Louisa Stein has observed that one “potential strength of the videographic essay is the fact that it can muddy academic and popular divides” (2016: n.p.). This video is an attempt to do just that, an exercise in both theory and praxis that attempts to blur the divide separating Quality/melodrama, video essay/fanvid, fan/producer, and academic/fan. Indeed, in claiming authorship of this video as both Lori Morimoto, media and film scholar, and abrae, my Hannibal-loving, vid-producing fandom alter ego, I too enact and inhabit a sometimes-discomfiting liminality that exists somewhere within a muddied gap between academia and fandom; a blurred subjectivity reflected in the transition in this video from my own edits to the (audio-visually unaltered) last scene of Hannibal, both of which are perhaps emblematic of our current media moment.
 During thr Q&A at the official Sherlocked convention in 2015, Moffat is quoted as saying, “I am the man who writes fan fiction for a living!” (Sherlockology June 3, 2015, http://www.sherlockology.com/news/2015/6/3/steven-moffat-fan-fiction-030615)
Burwell, C. (2015) You Know You Love Me. Feminist Media Studies 15.2: 306-323.
Coppa, F. (2008) Women, Star Trek, and the early development of fannish vidding. Transformative Works and Cultures 1, online. http://doi:10.3983/twc.2008.0044
Feil, K. (1994) Ambiguous Sirk-Camp-Stances: Gay Camp and the 1950s Melodramas of Douglas Sirk. Spectator 15.1: 31-49.
Hills, M. (2002) Fan Cultures. London: Routledge.
Hills, M. (2012) Sherlock’s Epistemological Economy and the Value of “Fan” Knowledge: How Producer-Fans Play the (Great) Game of Fandom. In K. Busse and L. Stein (Eds.), Sherlock and Transmedia Fandom: Essays on the BBC Series. Jefferson, North Carolina: McFarland & Company, Inc.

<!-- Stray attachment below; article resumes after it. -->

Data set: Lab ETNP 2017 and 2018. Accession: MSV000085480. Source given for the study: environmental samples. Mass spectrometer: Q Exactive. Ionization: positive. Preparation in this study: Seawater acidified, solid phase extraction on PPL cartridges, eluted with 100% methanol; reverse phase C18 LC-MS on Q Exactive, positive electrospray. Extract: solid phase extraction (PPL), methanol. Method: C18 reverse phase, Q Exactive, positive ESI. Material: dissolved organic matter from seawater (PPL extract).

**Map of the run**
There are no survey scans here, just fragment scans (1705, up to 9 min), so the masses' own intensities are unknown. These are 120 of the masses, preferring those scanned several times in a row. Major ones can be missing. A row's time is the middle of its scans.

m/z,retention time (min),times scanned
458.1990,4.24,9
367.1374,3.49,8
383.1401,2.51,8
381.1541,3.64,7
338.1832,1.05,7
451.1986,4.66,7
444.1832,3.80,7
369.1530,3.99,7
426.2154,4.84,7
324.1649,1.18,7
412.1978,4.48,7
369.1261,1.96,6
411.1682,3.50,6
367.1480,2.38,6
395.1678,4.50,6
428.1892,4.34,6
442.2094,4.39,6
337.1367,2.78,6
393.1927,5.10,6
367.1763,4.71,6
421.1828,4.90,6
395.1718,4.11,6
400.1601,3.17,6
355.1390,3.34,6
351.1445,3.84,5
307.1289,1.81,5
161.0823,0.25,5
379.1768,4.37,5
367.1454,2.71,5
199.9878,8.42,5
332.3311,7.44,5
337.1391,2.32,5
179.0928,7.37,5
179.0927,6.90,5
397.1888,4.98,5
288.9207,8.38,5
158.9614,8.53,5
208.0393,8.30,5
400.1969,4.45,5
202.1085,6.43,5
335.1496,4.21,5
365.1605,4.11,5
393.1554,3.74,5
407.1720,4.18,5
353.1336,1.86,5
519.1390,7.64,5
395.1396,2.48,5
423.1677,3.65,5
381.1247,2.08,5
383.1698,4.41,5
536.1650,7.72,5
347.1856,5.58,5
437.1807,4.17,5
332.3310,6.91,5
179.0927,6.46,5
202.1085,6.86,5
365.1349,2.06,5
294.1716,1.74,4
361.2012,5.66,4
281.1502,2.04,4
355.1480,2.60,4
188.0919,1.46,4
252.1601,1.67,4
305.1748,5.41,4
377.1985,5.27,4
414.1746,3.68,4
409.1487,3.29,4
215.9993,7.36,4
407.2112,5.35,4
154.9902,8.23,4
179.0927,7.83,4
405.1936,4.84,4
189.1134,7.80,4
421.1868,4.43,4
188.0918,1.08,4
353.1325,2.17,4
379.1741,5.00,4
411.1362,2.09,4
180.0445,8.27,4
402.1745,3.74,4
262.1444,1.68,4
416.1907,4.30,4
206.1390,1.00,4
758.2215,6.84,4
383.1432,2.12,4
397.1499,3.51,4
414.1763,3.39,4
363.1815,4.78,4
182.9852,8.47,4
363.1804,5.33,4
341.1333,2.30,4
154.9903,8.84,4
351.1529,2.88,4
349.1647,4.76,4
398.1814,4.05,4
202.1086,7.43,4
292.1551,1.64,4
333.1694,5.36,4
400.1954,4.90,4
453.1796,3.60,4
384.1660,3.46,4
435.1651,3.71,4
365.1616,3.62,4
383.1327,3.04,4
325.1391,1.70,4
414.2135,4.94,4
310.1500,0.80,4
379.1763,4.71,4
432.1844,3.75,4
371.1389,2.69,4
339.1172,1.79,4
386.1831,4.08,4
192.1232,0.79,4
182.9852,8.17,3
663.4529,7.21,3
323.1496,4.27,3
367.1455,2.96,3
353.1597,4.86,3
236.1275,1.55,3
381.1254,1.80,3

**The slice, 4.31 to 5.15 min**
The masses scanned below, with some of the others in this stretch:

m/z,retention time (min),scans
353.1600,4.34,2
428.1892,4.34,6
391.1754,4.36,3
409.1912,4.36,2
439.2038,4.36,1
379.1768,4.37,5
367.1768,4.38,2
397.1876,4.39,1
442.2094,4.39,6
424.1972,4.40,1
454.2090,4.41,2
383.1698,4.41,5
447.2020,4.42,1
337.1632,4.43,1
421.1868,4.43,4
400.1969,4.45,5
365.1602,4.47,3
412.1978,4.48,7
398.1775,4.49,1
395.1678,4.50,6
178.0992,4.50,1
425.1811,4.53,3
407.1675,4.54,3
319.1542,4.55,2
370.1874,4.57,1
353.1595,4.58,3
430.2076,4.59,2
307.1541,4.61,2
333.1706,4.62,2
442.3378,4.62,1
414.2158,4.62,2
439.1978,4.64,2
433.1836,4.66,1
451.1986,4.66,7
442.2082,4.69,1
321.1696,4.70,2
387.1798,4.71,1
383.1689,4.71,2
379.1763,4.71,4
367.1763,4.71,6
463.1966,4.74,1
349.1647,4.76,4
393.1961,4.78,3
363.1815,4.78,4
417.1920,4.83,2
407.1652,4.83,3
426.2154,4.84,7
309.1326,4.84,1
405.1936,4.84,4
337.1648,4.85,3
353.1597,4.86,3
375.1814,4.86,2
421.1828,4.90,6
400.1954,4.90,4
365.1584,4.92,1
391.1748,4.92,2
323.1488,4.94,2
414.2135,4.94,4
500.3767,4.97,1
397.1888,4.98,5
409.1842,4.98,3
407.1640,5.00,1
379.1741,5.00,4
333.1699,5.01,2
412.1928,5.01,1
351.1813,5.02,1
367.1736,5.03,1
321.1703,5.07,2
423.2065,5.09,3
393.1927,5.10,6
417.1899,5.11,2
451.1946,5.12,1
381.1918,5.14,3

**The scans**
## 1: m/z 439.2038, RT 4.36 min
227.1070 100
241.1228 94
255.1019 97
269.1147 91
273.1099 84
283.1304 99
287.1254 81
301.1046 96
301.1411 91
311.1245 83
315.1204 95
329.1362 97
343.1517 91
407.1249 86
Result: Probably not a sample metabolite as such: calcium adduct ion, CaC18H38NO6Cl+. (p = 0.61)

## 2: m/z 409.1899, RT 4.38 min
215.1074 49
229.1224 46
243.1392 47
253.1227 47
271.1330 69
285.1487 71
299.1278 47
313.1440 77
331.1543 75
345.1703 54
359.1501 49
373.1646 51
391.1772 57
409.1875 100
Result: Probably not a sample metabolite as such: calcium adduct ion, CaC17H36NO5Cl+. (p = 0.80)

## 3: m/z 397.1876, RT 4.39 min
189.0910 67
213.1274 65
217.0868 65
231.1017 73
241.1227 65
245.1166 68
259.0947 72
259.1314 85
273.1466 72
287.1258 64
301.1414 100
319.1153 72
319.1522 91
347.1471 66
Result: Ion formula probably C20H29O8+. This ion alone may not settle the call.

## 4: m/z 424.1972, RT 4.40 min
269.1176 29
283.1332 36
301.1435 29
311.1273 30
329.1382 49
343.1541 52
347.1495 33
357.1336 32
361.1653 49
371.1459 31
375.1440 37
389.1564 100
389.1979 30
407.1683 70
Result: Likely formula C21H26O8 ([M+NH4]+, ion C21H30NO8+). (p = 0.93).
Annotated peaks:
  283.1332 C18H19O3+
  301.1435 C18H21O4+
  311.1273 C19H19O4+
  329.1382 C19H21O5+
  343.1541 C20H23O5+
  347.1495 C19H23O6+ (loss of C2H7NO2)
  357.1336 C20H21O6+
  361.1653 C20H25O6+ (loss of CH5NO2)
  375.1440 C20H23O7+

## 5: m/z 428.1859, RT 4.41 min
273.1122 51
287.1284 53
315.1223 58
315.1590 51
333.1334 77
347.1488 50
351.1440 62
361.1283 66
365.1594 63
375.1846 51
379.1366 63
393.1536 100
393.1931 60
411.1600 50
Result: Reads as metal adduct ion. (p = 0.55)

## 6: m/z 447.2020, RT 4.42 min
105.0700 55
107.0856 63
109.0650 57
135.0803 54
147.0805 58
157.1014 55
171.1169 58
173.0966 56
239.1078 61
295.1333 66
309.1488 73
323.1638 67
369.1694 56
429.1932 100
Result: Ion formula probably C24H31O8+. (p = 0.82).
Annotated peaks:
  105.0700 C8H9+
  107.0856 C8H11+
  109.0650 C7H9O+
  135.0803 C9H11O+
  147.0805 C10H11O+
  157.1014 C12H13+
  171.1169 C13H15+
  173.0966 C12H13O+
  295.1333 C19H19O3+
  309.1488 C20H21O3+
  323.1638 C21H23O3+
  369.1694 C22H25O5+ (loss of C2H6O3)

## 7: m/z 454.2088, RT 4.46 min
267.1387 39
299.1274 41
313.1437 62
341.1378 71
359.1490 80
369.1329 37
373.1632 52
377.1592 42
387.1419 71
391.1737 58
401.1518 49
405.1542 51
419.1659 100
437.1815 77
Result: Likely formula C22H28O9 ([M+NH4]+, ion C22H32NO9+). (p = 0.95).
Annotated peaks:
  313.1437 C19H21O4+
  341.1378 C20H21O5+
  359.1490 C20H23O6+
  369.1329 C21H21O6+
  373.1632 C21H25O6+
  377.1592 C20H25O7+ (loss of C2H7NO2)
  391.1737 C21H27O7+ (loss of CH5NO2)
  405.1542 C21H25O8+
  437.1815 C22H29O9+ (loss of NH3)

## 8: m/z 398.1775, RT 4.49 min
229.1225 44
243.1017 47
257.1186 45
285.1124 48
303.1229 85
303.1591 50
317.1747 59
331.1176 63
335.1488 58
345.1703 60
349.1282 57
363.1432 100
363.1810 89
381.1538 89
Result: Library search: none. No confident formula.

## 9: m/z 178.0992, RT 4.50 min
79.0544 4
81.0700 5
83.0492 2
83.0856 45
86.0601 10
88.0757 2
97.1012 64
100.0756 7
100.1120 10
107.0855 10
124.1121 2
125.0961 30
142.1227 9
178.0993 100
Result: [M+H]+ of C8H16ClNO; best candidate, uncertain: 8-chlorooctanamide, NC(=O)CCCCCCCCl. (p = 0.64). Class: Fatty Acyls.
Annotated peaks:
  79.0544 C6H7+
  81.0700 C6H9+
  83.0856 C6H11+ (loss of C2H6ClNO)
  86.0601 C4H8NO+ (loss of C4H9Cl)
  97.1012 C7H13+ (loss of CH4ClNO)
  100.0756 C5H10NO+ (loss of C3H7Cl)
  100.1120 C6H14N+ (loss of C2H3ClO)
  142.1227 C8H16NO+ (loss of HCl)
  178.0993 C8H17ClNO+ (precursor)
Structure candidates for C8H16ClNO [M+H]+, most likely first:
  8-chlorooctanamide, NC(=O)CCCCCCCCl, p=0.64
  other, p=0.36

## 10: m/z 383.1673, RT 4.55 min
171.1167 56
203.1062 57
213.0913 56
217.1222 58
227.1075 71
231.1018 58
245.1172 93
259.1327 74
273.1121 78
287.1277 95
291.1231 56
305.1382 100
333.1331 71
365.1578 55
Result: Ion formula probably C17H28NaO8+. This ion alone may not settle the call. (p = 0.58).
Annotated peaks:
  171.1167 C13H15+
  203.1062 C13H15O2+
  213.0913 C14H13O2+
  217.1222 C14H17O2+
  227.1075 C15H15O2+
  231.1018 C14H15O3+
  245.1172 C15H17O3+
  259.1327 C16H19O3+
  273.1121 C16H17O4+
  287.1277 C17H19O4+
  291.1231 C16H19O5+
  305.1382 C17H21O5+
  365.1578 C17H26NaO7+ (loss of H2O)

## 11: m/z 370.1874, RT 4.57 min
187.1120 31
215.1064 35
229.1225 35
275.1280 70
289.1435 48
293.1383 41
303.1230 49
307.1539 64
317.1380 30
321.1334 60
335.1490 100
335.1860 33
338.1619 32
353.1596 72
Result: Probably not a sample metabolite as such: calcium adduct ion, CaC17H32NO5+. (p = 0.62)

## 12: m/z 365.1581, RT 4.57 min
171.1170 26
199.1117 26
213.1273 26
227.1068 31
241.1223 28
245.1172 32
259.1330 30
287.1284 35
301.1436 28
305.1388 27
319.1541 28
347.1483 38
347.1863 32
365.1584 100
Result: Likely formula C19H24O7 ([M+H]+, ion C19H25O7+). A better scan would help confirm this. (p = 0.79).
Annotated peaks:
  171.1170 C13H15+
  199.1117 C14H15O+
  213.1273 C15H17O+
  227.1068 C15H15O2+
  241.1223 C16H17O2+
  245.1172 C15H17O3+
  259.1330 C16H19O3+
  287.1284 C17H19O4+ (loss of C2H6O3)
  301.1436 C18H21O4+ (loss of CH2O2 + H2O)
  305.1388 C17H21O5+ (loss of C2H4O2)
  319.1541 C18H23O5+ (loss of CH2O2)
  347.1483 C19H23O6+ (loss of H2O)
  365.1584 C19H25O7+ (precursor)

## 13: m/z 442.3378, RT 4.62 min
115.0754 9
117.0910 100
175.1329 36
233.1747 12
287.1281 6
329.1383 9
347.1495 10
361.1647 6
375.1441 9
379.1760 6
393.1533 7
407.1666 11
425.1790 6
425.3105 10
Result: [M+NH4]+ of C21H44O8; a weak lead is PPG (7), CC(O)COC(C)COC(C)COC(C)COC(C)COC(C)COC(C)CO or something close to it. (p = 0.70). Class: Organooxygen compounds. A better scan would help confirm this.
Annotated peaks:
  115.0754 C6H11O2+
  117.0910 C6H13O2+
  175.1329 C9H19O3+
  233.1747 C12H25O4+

McCracken, A. and Faucette, B. (2015, August 24) Branding Hannibal: When Quality TV Viewers and Social Media Fans Converge [Blog post]. Retrieved from http://blog.commarts.wisc.edu/2015/08/24/branding-hannibal-when-quality-tv-viewers-and-social-media-fans-converge/
Newman, M.Z. and Levine E. (2012) Legitimating Television: Media Convergence and Cultural Status. London: Routledge.
Prudom, L. (2015, August 29) Hannibal Finale Postmortem: Bryan Fuller Breaks Down That Bloody Ending and Talks Revival Chances. Variety.com. Retrieved from http://variety.com/2015/tv/news/hannibal-finale-season-4-movie-revival-ending-spoilers-1201581424/
Stein, L. [l_e_s]. (2016, March 31). To me, a potential strength of the videographic essay is the fact that it can muddy academic and popular divides #SCMS16
tenebrica (2013, May 23) Hannibal Lecter and the Subversion of the Male Gaze [Blog post]. Retrieved from http://thefanmetareader.org/2104/09/04/hannibal-lecter-and-the-subversion-of-the-male-gaze-by-tenebrica/
Torrey, K.T. (2015, August 25) Love for the Fannish Archive: Fuller’s Hannibal as Fanfiction [Blog post]. Retrieved from http://blog.commarts.wisc.edu/2015/08/25/love-for-the-fannish-archive-fullers-hannibal-as-fanfiction/
Winters, S.F. (2012). Vidding and the perversity of critical pleasure: Sex, violence, and voyeurism in Closer and On the Prowl. Transformative Works and Cultures 9, online. doi:10.3983/twc.2012.0292
Lori Morimoto received a Ph.D. in media and film studies from Indiana University and now writes as an independent scholar. Her research centers on transcultural fan cultures and transnational film and media. She has written on transcultural Japanese cinema in Asian Cinema, Scope, and the upcoming book Seeing Fans: Representations of Fandom in Media and Popular Culture, as well as on transcultural fandom in Transformative Works and Cultures and Participations. Currently she is working on a monograph about the Japanese female fandom of Hong Kong stars in the 1980s and 1990s.